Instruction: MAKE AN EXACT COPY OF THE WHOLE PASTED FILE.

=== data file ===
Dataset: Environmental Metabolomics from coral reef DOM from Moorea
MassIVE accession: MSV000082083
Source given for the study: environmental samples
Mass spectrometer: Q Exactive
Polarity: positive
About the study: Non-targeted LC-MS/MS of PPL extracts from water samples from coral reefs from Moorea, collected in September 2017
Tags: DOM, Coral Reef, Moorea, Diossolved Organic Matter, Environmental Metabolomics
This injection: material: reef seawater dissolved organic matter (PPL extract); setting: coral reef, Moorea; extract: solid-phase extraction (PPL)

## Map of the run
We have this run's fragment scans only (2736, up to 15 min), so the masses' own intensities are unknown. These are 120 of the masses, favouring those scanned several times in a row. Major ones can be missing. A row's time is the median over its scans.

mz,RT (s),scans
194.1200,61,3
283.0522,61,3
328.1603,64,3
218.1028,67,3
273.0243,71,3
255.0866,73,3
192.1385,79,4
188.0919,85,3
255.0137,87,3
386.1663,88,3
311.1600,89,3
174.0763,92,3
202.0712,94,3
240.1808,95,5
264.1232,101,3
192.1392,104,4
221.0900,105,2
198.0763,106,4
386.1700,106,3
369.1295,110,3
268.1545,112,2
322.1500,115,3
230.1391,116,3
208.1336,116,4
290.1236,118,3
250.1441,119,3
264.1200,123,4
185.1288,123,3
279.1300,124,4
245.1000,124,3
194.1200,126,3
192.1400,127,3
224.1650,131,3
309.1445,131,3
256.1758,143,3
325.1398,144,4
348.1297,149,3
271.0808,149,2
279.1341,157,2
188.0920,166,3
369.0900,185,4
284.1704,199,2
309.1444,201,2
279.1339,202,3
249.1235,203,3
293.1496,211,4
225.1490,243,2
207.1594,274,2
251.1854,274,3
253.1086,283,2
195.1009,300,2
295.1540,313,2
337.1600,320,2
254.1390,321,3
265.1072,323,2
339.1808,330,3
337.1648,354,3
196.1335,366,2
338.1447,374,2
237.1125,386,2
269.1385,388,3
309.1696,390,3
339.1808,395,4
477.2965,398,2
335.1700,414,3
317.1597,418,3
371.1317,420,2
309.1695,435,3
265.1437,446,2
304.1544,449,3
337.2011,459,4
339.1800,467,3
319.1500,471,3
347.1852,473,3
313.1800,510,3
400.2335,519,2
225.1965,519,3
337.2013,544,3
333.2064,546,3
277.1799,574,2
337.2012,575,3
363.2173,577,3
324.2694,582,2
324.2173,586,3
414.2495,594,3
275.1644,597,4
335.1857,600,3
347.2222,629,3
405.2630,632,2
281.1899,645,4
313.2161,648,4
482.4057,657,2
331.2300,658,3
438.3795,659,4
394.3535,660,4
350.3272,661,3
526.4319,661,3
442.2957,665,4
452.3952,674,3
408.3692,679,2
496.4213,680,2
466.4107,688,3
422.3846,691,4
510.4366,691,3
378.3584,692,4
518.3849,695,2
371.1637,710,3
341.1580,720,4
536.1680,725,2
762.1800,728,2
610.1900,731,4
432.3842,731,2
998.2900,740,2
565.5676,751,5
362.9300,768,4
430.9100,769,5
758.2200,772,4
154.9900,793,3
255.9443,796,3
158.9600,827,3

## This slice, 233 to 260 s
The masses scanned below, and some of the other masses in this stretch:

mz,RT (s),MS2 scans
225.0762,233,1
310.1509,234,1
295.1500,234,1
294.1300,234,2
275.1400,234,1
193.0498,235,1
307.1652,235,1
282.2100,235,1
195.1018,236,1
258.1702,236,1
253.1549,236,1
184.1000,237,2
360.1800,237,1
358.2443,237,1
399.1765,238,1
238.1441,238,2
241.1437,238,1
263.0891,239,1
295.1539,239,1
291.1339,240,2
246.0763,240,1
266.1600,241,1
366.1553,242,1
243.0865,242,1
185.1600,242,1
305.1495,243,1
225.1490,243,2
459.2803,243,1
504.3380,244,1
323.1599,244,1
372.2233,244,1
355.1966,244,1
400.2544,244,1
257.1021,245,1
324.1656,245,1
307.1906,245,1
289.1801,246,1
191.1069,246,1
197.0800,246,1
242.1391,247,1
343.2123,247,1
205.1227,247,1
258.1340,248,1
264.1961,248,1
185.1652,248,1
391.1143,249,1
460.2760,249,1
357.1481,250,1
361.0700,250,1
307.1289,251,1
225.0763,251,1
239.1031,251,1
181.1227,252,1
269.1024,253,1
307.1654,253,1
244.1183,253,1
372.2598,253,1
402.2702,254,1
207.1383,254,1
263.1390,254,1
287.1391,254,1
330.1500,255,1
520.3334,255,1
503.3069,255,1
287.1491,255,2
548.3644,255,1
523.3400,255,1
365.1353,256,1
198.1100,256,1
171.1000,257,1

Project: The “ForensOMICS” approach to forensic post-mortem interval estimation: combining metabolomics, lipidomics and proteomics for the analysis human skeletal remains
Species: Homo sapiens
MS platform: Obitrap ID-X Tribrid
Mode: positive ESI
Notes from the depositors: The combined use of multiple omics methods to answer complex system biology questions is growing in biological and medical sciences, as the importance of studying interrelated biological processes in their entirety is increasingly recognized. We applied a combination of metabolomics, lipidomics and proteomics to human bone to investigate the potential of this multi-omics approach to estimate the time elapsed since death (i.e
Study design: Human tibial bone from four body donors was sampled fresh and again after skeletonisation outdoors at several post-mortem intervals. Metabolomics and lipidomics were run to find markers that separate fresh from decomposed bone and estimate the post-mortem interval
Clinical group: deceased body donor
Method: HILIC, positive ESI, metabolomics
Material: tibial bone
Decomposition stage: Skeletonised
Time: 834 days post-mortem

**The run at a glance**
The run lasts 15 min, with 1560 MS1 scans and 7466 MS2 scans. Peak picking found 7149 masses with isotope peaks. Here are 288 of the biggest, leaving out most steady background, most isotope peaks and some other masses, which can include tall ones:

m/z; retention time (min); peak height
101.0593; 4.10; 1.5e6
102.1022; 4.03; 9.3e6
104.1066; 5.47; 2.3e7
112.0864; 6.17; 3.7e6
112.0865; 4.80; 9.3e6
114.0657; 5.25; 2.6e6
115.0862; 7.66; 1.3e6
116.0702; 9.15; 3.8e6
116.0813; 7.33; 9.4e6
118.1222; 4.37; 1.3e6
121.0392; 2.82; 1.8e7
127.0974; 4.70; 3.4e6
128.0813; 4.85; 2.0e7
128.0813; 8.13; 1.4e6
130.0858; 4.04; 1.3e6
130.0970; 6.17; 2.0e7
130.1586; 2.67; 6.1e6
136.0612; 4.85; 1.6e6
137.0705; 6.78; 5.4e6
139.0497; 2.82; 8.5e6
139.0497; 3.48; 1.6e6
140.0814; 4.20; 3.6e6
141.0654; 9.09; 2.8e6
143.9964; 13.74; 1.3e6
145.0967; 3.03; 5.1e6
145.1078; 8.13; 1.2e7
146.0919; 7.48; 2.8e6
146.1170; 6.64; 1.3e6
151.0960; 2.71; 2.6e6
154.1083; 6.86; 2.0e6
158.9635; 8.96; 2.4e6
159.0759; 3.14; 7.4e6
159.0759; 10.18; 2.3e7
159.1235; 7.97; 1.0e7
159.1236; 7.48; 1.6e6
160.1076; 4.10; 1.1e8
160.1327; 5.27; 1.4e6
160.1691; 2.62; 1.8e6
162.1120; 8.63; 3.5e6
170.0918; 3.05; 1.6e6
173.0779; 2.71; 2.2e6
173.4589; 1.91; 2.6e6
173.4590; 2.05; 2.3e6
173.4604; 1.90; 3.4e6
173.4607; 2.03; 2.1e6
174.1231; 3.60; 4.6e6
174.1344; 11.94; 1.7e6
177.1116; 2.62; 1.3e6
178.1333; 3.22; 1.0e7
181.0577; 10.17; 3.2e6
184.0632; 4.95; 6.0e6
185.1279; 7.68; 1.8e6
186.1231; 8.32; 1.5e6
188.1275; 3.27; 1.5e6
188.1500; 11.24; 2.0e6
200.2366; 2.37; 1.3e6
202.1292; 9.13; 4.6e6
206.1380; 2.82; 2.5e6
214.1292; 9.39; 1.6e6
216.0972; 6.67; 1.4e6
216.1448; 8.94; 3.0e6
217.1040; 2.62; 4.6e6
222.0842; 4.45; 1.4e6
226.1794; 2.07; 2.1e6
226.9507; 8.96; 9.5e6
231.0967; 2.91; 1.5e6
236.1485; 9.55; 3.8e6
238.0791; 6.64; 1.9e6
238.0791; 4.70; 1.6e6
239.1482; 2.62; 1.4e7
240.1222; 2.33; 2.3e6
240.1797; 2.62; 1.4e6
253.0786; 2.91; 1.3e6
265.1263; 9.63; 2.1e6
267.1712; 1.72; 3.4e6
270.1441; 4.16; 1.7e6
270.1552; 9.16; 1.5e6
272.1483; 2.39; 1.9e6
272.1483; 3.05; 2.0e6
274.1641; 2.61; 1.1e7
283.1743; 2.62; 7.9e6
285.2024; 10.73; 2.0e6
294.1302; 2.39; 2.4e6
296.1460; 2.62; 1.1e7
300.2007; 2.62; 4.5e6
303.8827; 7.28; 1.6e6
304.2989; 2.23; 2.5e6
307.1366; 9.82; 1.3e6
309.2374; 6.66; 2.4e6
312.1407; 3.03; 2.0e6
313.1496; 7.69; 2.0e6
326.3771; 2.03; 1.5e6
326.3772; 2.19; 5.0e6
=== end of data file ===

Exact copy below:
Dataset: Environmental Metabolomics from coral reef DOM from Moorea
MassIVE accession: MSV000082083
Source given for the study: environmental samples
Mass spectrometer: Q Exactive
Polarity: positive
About the study: Non-targeted LC-MS/MS of PPL extracts from water samples from coral reefs from Moorea, collected in September 2017
Tags: DOM, Coral Reef, Moorea, Diossolved Organic Matter, Environmental Metabolomics
This injection: material: reef seawater dissolved organic matter (PPL extract); setting: coral reef, Moorea; extract: solid-phase extraction (PPL)

## Map of the run
We have this run's fragment scans only (2736, up to 15 min), so the masses' own intensities are unknown. These are 120 of the masses, favouring those scanned several times in a row. Major ones can be missing. A row's time is the median over its scans.

mz,RT (s),scans
194.1200,61,3
283.0522,61,3
328.1603,64,3
218.1028,67,3
273.0243,71,3
255.0866,73,3
192.1385,79,4
188.0919,85,3
255.0137,87,3
386.1663,88,3
311.1600,89,3
174.0763,92,3
202.0712,94,3
240.1808,95,5
264.1232,101,3
192.1392,104,4
221.0900,105,2
198.0763,106,4
386.1700,106,3
369.1295,110,3
268.1545,112,2
322.1500,115,3
230.1391,116,3
208.1336,116,4
290.1236,118,3
250.1441,119,3
264.1200,123,4
185.1288,123,3
279.1300,124,4
245.1000,124,3
194.1200,126,3
192.1400,127,3
224.1650,131,3
309.1445,131,3
256.1758,143,3
325.1398,144,4
348.1297,149,3
271.0808,149,2
279.1341,157,2
188.0920,166,3
369.0900,185,4
284.1704,199,2
309.1444,201,2
279.1339,202,3
249.1235,203,3
293.1496,211,4
225.1490,243,2
207.1594,274,2
251.1854,274,3
253.1086,283,2
195.1009,300,2
295.1540,313,2
337.1600,320,2
254.1390,321,3
265.1072,323,2
339.1808,330,3
337.1648,354,3
196.1335,366,2
338.1447,374,2
237.1125,386,2
269.1385,388,3
309.1696,390,3
339.1808,395,4
477.2965,398,2
335.1700,414,3
317.1597,418,3
371.1317,420,2
309.1695,435,3
265.1437,446,2
304.1544,449,3
337.2011,459,4
339.1800,467,3
319.1500,471,3
347.1852,473,3
313.1800,510,3
400.2335,519,2
225.1965,519,3
337.2013,544,3
333.2064,546,3
277.1799,574,2
337.2012,575,3
363.2173,577,3
324.2694,582,2
324.2173,586,3
414.2495,594,3
275.1644,597,4
335.1857,600,3
347.2222,629,3
405.2630,632,2
281.1899,645,4
313.2161,648,4
482.4057,657,2
331.2300,658,3
438.3795,659,4
394.3535,660,4
350.3272,661,3
526.4319,661,3
442.2957,665,4
452.3952,674,3
408.3692,679,2
496.4213,680,2
466.4107,688,3
422.3846,691,4
510.4366,691,3
378.3584,692,4
518.3849,695,2
371.1637,710,3
341.1580,720,4
536.1680,725,2
762.1800,728,2
610.1900,731,4
432.3842,731,2
998.2900,740,2
565.5676,751,5
362.9300,768,4
430.9100,769,5
758.2200,772,4
154.9900,793,3
255.9443,796,3
158.9600,827,3

## This slice, 233 to 260 s
The masses scanned below, and some of the other masses in this stretch:

mz,RT (s),MS2 scans
225.0762,233,1
310.1509,234,1
295.1500,234,1
294.1300,234,2
275.1400,234,1
193.0498,235,1
307.1652,235,1
282.2100,235,1
195.1018,236,1
258.1702,236,1
253.1549,236,1
184.1000,237,2
360.1800,237,1
358.2443,237,1
399.1765,238,1
238.1441,238,2
241.1437,238,1
263.0891,239,1
295.1539,239,1
291.1339,240,2
246.0763,240,1
266.1600,241,1
366.1553,242,1
243.0865,242,1
185.1600,242,1
305.1495,243,1
225.1490,243,2
459.2803,243,1
504.3380,244,1
323.1599,244,1
372.2233,244,1
355.1966,244,1
400.2544,244,1
257.1021,245,1
324.1656,245,1
307.1906,245,1
289.1801,246,1
191.1069,246,1
197.0800,246,1
242.1391,247,1
343.2123,247,1
205.1227,247,1
258.1340,248,1
264.1961,248,1
185.1652,248,1
391.1143,249,1
460.2760,249,1
357.1481,250,1
361.0700,250,1
307.1289,251,1
225.0763,251,1
239.1031,251,1
181.1227,252,1
269.1024,253,1
307.1654,253,1
244.1183,253,1
372.2598,253,1
402.2702,254,1
207.1383,254,1
263.1390,254,1
287.1391,254,1
330.1500,255,1
520.3334,255,1
503.3069,255,1
287.1491,255,2
548.3644,255,1
523.3400,255,1
365.1353,256,1
198.1100,256,1
171.1000,257,1

Project: The “ForensOMICS” approach to forensic post-mortem interval estimation: combining metabolomics, lipidomics and proteomics for the analysis human skeletal remains
Species: Homo sapiens
MS platform: Obitrap ID-X Tribrid
Mode: positive ESI
Notes from the depositors: The combined use of multiple omics methods to answer complex system biology questions is growing in biological and medical sciences, as the importance of studying interrelated biological processes in their entirety is increasingly recognized. We applied a combination of metabolomics, lipidomics and proteomics to human bone to investigate the potential of this multi-omics approach to estimate the time elapsed since death (i.e
Study design: Human tibial bone from four body donors was sampled fresh and again after skeletonisation outdoors at several post-mortem intervals. Metabolomics and lipidomics were run to find markers that separate fresh from decomposed bone and estimate the post-mortem interval
Clinical group: deceased body donor
Method: HILIC, positive ESI, metabolomics
Material: tibial bone
Decomposition stage: Skeletonised
Time: 834 days post-mortem

**The run at a glance**
The run lasts 15 min, with 1560 MS1 scans and 7466 MS2 scans. Peak picking found 7149 masses with isotope peaks. Here are 288 of the biggest, leaving out most steady background, most isotope peaks and some other masses, which can include tall ones:

m/z; retention time (min); peak height
101.0593; 4.10; 1.5e6
102.1022; 4.03; 9.3e6
104.1066; 5.47; 2.3e7
112.0864; 6.17; 3.7e6
112.0865; 4.80; 9.3e6
114.0657; 5.25; 2.6e6
115.0862; 7.66; 1.3e6
116.0702; 9.15; 3.8e6
116.0813; 7.33; 9.4e6
118.1222; 4.37; 1.3e6
121.0392; 2.82; 1.8e7
127.0974; 4.70; 3.4e6
128.0813; 4.85; 2.0e7
128.0813; 8.13; 1.4e6
130.0858; 4.04; 1.3e6
130.0970; 6.17; 2.0e7
130.1586; 2.67; 6.1e6
136.0612; 4.85; 1.6e6
137.0705; 6.78; 5.4e6
139.0497; 2.82; 8.5e6
139.0497; 3.48; 1.6e6
140.0814; 4.20; 3.6e6
141.0654; 9.09; 2.8e6
143.9964; 13.74; 1.3e6
145.0967; 3.03; 5.1e6
145.1078; 8.13; 1.2e7
146.0919; 7.48; 2.8e6
146.1170; 6.64; 1.3e6
151.0960; 2.71; 2.6e6
154.1083; 6.86; 2.0e6
158.9635; 8.96; 2.4e6
159.0759; 3.14; 7.4e6
159.0759; 10.18; 2.3e7
159.1235; 7.97; 1.0e7
159.1236; 7.48; 1.6e6
160.1076; 4.10; 1.1e8
160.1327; 5.27; 1.4e6
160.1691; 2.62; 1.8e6
162.1120; 8.63; 3.5e6
170.0918; 3.05; 1.6e6
173.0779; 2.71; 2.2e6
173.4589; 1.91; 2.6e6
173.4590; 2.05; 2.3e6
173.4604; 1.90; 3.4e6
173.4607; 2.03; 2.1e6
174.1231; 3.60; 4.6e6
174.1344; 11.94; 1.7e6
177.1116; 2.62; 1.3e6
178.1333; 3.22; 1.0e7
181.0577; 10.17; 3.2e6
184.0632; 4.95; 6.0e6
185.1279; 7.68; 1.8e6
186.1231; 8.32; 1.5e6
188.1275; 3.27; 1.5e6
188.1500; 11.24; 2.0e6
200.2366; 2.37; 1.3e6
202.1292; 9.13; 4.6e6
206.1380; 2.82; 2.5e6
214.1292; 9.39; 1.6e6
216.0972; 6.67; 1.4e6
216.1448; 8.94; 3.0e6
217.1040; 2.62; 4.6e6
222.0842; 4.45; 1.4e6
226.1794; 2.07; 2.1e6
226.9507; 8.96; 9.5e6
231.0967; 2.91; 1.5e6
236.1485; 9.55; 3.8e6
238.0791; 6.64; 1.9e6
238.0791; 4.70; 1.6e6
239.1482; 2.62; 1.4e7
240.1222; 2.33; 2.3e6
240.1797; 2.62; 1.4e6
253.0786; 2.91; 1.3e6
265.1263; 9.63; 2.1e6
267.1712; 1.72; 3.4e6
270.1441; 4.16; 1.7e6
270.1552; 9.16; 1.5e6
272.1483; 2.39; 1.9e6
272.1483; 3.05; 2.0e6
274.1641; 2.61; 1.1e7
283.1743; 2.62; 7.9e6
285.2024; 10.73; 2.0e6
294.1302; 2.39; 2.4e6
296.1460; 2.62; 1.1e7
300.2007; 2.62; 4.5e6
303.8827; 7.28; 1.6e6
304.2989; 2.23; 2.5e6
307.1366; 9.82; 1.3e6
309.2374; 6.66; 2.4e6
312.1407; 3.03; 2.0e6
313.1496; 7.69; 2.0e6
326.3771; 2.03; 1.5e6
326.3772; 2.19; 5.0e6